WALLA WALLA -- The civil rights movement brought freer access to the voting booth, diminished racial violence and helped desegregate classrooms, but that legacy appears in danger in those same schoolhouses today.
A report published in September by the Southern Poverty Law Center found most states, including Washington, failing or at best marginally succeeding in assuring the history of the movement is taught to the nation's students, especially those outside of the South.
While far from the epicenter of the struggle in the 1960s, Walla Walla soon will be part of an effort to turn the tide toward making the civil rights movement as much a part of the typical student's knowledge base as the American Revolution and World War II.
A talk tonight at Whitman College by researcher Kate Shuster, lead author of "Teaching the Movement: The state of civil rights education in the United States 2011," will lay out the center's case for bolstering civil rights education.
The talk is part of an effort at the college that will culminate with students teaching lessons about civil rights in city schools in January.
Shuster said Tuesday the SPLC's work grew out of conversations earlier in the year about the Selma-to-Montgomery marches.
"Someone was talking to students in Montgomery who didn't know what that was," Shuster said.
Shuster's evaluation of the states is based on guidelines developed from "closely reading a dozen of the mostly widely used American history textbooks over a variety of grade levels and in consultations with historians in the field," according to the report.
Its standards, against which Washington rates an "F," include such items as:
Learning about at least six civil rights figures in addition to Martin Luther King Jr. and Rosa Parks.
Being able to identify about 15 events in chronological order, including Brown vs. Board of Education, Montgomery Bus Boycott, Freedom Summer and King's assassination.
Being able to discuss the pros and cons and roots of various kinds of nonviolent resistance.
Connecting the movement to contemporary events and other social movements.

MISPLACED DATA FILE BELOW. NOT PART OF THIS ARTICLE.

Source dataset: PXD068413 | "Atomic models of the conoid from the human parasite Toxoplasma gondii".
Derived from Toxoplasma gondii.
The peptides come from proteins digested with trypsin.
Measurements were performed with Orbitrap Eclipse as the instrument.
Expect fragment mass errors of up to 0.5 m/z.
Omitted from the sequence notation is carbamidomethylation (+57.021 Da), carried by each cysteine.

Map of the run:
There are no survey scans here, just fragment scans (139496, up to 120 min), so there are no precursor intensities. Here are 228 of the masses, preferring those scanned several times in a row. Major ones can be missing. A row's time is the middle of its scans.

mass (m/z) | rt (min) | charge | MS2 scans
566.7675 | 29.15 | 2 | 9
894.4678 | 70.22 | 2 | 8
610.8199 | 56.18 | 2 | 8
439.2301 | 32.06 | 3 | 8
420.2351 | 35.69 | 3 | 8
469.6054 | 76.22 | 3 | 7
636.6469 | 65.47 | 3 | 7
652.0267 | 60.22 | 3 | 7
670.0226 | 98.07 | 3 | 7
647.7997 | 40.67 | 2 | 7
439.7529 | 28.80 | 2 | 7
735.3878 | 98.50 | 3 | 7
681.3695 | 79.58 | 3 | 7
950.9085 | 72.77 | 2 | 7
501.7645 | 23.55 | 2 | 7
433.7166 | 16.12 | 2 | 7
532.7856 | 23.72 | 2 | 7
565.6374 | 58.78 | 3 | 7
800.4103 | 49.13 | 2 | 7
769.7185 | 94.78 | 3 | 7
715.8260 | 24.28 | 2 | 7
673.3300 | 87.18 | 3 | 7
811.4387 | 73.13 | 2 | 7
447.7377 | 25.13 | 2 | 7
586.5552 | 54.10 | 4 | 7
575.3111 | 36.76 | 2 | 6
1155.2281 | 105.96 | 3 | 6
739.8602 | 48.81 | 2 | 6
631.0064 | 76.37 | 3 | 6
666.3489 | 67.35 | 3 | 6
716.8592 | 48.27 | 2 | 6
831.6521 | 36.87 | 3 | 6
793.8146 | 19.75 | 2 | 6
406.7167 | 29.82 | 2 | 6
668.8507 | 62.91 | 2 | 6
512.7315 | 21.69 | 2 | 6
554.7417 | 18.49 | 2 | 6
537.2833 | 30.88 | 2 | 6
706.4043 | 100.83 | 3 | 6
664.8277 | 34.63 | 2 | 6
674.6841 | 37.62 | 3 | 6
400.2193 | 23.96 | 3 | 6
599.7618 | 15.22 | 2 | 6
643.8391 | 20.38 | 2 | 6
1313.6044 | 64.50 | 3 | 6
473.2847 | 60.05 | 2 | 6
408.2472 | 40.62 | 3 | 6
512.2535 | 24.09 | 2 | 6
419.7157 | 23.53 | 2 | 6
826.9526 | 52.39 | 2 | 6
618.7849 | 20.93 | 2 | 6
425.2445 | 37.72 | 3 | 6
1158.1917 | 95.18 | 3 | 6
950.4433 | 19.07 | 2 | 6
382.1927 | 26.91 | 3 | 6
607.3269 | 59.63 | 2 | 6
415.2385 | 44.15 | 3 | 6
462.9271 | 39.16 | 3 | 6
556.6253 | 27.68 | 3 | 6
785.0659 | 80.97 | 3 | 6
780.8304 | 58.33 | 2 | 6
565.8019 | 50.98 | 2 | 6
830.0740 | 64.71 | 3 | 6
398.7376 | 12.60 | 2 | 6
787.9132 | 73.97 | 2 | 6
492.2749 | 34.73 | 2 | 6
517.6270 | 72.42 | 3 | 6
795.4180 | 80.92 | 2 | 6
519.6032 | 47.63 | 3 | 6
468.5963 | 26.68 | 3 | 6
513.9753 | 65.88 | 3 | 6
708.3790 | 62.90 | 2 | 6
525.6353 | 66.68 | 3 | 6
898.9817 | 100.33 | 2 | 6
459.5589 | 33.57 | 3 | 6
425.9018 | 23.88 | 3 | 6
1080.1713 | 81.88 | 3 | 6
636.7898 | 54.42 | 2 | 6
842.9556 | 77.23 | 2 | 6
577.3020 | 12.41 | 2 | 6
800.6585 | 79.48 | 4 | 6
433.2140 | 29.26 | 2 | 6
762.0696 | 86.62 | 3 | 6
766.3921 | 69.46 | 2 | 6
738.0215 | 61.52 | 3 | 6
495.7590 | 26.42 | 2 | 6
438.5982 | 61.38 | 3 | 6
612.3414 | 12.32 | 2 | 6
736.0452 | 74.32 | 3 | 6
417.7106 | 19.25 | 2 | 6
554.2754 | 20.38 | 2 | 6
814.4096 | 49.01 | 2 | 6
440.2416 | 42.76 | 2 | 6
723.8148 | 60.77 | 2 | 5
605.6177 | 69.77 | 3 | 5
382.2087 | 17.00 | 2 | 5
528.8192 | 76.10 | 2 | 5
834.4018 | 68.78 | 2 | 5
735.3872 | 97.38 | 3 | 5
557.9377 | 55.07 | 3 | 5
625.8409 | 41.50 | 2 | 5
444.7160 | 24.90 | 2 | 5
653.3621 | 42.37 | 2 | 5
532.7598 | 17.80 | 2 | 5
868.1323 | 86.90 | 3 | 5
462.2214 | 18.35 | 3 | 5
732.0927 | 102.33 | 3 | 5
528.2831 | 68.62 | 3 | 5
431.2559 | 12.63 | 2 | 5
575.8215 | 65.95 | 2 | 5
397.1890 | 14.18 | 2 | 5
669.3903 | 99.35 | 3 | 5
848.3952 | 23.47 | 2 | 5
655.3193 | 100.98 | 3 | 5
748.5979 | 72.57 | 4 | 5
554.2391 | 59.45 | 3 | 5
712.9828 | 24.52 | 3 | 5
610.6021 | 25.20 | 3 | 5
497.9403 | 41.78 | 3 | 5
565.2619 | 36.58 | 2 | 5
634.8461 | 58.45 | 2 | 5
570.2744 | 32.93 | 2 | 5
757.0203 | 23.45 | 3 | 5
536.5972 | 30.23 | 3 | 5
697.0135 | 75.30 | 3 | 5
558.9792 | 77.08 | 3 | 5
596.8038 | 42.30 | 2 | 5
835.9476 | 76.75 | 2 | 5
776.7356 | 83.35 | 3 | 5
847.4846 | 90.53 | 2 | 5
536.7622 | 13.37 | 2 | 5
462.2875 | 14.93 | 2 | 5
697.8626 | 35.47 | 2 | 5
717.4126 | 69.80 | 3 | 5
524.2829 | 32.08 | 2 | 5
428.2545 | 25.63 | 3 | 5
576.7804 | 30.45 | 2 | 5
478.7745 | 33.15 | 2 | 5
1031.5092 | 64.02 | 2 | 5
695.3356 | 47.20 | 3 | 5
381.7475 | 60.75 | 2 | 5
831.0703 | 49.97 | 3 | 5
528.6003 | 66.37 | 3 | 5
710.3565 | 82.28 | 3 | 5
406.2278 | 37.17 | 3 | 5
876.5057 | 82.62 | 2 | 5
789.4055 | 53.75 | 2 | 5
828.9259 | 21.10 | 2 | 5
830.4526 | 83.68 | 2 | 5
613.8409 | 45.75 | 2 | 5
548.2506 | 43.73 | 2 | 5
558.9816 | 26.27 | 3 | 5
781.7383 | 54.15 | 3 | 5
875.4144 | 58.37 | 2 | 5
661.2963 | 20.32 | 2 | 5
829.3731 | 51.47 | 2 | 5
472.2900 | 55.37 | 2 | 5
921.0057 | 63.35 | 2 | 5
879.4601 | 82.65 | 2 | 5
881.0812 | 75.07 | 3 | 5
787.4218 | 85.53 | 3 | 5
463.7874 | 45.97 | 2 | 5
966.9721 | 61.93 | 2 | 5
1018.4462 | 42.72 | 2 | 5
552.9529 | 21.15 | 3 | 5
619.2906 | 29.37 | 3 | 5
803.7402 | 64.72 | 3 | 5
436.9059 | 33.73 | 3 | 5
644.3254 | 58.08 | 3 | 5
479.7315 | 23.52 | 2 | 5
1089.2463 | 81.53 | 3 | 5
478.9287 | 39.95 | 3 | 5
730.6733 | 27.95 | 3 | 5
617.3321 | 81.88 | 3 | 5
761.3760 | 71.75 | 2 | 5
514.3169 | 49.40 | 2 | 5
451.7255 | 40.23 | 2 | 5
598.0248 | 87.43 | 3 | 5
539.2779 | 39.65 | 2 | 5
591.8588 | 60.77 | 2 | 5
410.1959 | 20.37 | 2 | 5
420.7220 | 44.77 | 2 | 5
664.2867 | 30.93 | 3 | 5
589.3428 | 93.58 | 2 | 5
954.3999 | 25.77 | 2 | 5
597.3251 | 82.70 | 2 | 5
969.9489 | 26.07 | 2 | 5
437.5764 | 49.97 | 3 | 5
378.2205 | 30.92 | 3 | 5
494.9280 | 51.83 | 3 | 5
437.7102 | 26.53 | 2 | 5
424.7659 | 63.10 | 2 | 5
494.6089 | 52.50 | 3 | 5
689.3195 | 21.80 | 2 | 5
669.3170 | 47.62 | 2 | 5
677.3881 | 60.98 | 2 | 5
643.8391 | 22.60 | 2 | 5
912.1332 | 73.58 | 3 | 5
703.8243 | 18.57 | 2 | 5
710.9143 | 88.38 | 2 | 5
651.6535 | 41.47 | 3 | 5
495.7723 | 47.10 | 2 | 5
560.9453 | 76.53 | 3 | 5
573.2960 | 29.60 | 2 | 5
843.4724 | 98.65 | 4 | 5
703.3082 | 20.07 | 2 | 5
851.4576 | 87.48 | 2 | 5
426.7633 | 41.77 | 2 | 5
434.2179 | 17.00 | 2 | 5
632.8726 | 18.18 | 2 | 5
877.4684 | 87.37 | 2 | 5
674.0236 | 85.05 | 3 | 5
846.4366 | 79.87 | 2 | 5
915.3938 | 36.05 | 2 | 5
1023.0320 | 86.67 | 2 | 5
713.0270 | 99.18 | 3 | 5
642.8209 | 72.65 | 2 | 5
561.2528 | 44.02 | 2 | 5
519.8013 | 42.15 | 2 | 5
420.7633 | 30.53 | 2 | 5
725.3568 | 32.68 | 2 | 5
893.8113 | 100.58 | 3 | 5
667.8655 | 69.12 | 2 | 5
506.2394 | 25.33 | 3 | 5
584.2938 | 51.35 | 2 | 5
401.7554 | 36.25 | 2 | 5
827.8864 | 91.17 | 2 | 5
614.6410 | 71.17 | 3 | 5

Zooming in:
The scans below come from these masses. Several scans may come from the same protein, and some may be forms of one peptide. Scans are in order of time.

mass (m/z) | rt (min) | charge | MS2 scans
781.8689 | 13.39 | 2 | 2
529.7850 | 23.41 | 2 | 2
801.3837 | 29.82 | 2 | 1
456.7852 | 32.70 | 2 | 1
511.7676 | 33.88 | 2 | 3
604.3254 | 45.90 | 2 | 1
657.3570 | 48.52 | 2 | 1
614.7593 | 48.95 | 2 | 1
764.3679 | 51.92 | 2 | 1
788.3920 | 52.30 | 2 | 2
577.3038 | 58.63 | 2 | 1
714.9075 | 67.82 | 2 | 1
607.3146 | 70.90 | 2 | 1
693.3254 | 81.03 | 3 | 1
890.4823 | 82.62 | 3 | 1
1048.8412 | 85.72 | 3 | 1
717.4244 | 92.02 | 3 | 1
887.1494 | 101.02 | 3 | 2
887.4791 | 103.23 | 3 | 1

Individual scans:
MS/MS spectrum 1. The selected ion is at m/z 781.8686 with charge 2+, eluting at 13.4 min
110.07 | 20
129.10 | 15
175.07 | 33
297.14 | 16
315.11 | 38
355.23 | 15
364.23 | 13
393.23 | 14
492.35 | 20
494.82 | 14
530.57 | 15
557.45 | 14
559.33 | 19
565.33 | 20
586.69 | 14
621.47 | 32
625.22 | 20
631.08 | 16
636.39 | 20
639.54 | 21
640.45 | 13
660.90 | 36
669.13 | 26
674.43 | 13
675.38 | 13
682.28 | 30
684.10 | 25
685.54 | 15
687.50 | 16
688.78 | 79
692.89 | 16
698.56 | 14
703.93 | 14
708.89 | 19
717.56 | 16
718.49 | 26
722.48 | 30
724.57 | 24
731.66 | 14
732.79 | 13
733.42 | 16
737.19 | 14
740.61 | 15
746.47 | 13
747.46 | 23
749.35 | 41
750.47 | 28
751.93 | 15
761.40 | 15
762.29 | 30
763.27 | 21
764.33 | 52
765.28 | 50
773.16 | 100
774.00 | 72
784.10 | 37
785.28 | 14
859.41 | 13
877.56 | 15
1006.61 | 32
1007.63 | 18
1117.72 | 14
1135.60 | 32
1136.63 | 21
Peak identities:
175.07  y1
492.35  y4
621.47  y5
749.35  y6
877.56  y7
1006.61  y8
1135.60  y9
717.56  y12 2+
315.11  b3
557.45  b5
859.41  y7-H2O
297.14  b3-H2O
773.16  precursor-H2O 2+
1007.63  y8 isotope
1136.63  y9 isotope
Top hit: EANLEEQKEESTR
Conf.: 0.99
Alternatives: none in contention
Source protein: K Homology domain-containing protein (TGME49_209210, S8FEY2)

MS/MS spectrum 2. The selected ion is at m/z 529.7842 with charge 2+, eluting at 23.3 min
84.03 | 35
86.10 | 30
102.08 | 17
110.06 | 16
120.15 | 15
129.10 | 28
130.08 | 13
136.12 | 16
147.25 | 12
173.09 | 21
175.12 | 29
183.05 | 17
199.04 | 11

Washington's "F" grade is attributed in part to the state's failure to require teaching about the civil rights movement at any level before high school and a shallow approach to the movement at the high school level.
Shuster said more comprehensive standards would be valuable for students and teachers in the state.
"One of the things that standards do is ... free teachers to think about how to teach" the material, she said.
Statewide standards would also help ensure students who move frequently from school to school, which Shuster said is especially true for those from poorer and migrant families, would have more assurance of learning about the movement.
Shuster said strengthening teaching of the civil rights movement is especially important as minorities come ever closer to becoming the majority of U.S. residents.
By overlooking the movement, educators enforce a disconnect between minority students and the educational system, she said, by denying students a way to relate to the historical narrative.
"We're really running the risk of not just doing a bad job of educating students but actually alienating them so they don't trust education," she said.
"Teaching the Movement: The state of civil rights education in the United States 2011:" ubne.ws/vPsZPv
Teaching Tolerance civil rights quiz: ubne.ws/sycoO6
Southern Poverty Law Center: www.splcenter.org
Teaching the movement
Dozens of Whitman College students who are currently undergoing training in teaching about the civil rights movement will take their lessons to Walla Walla Public Schools in January.
The Whitman students will teach in second-, fifth, seventh- and 11th-grade classes Jan. 19 and 20.
Their lessons have been developed and tested in hundreds of classrooms nationwide and include stories and discussion for younger students, role-playing for middle-schoolers and an in-depth conversation for high school juniors, according to Kate Shuster of the Teaching Tolerance division of the Southern Poverty Law Center.
The center calls on states to build in standards to include the civil rights movement in the curriculum for students from grade to high school.
Shuster said the one-shot lessons college students will carry out won't solve problems in a lasting way, but "even if it goes no further it'll be a huge success."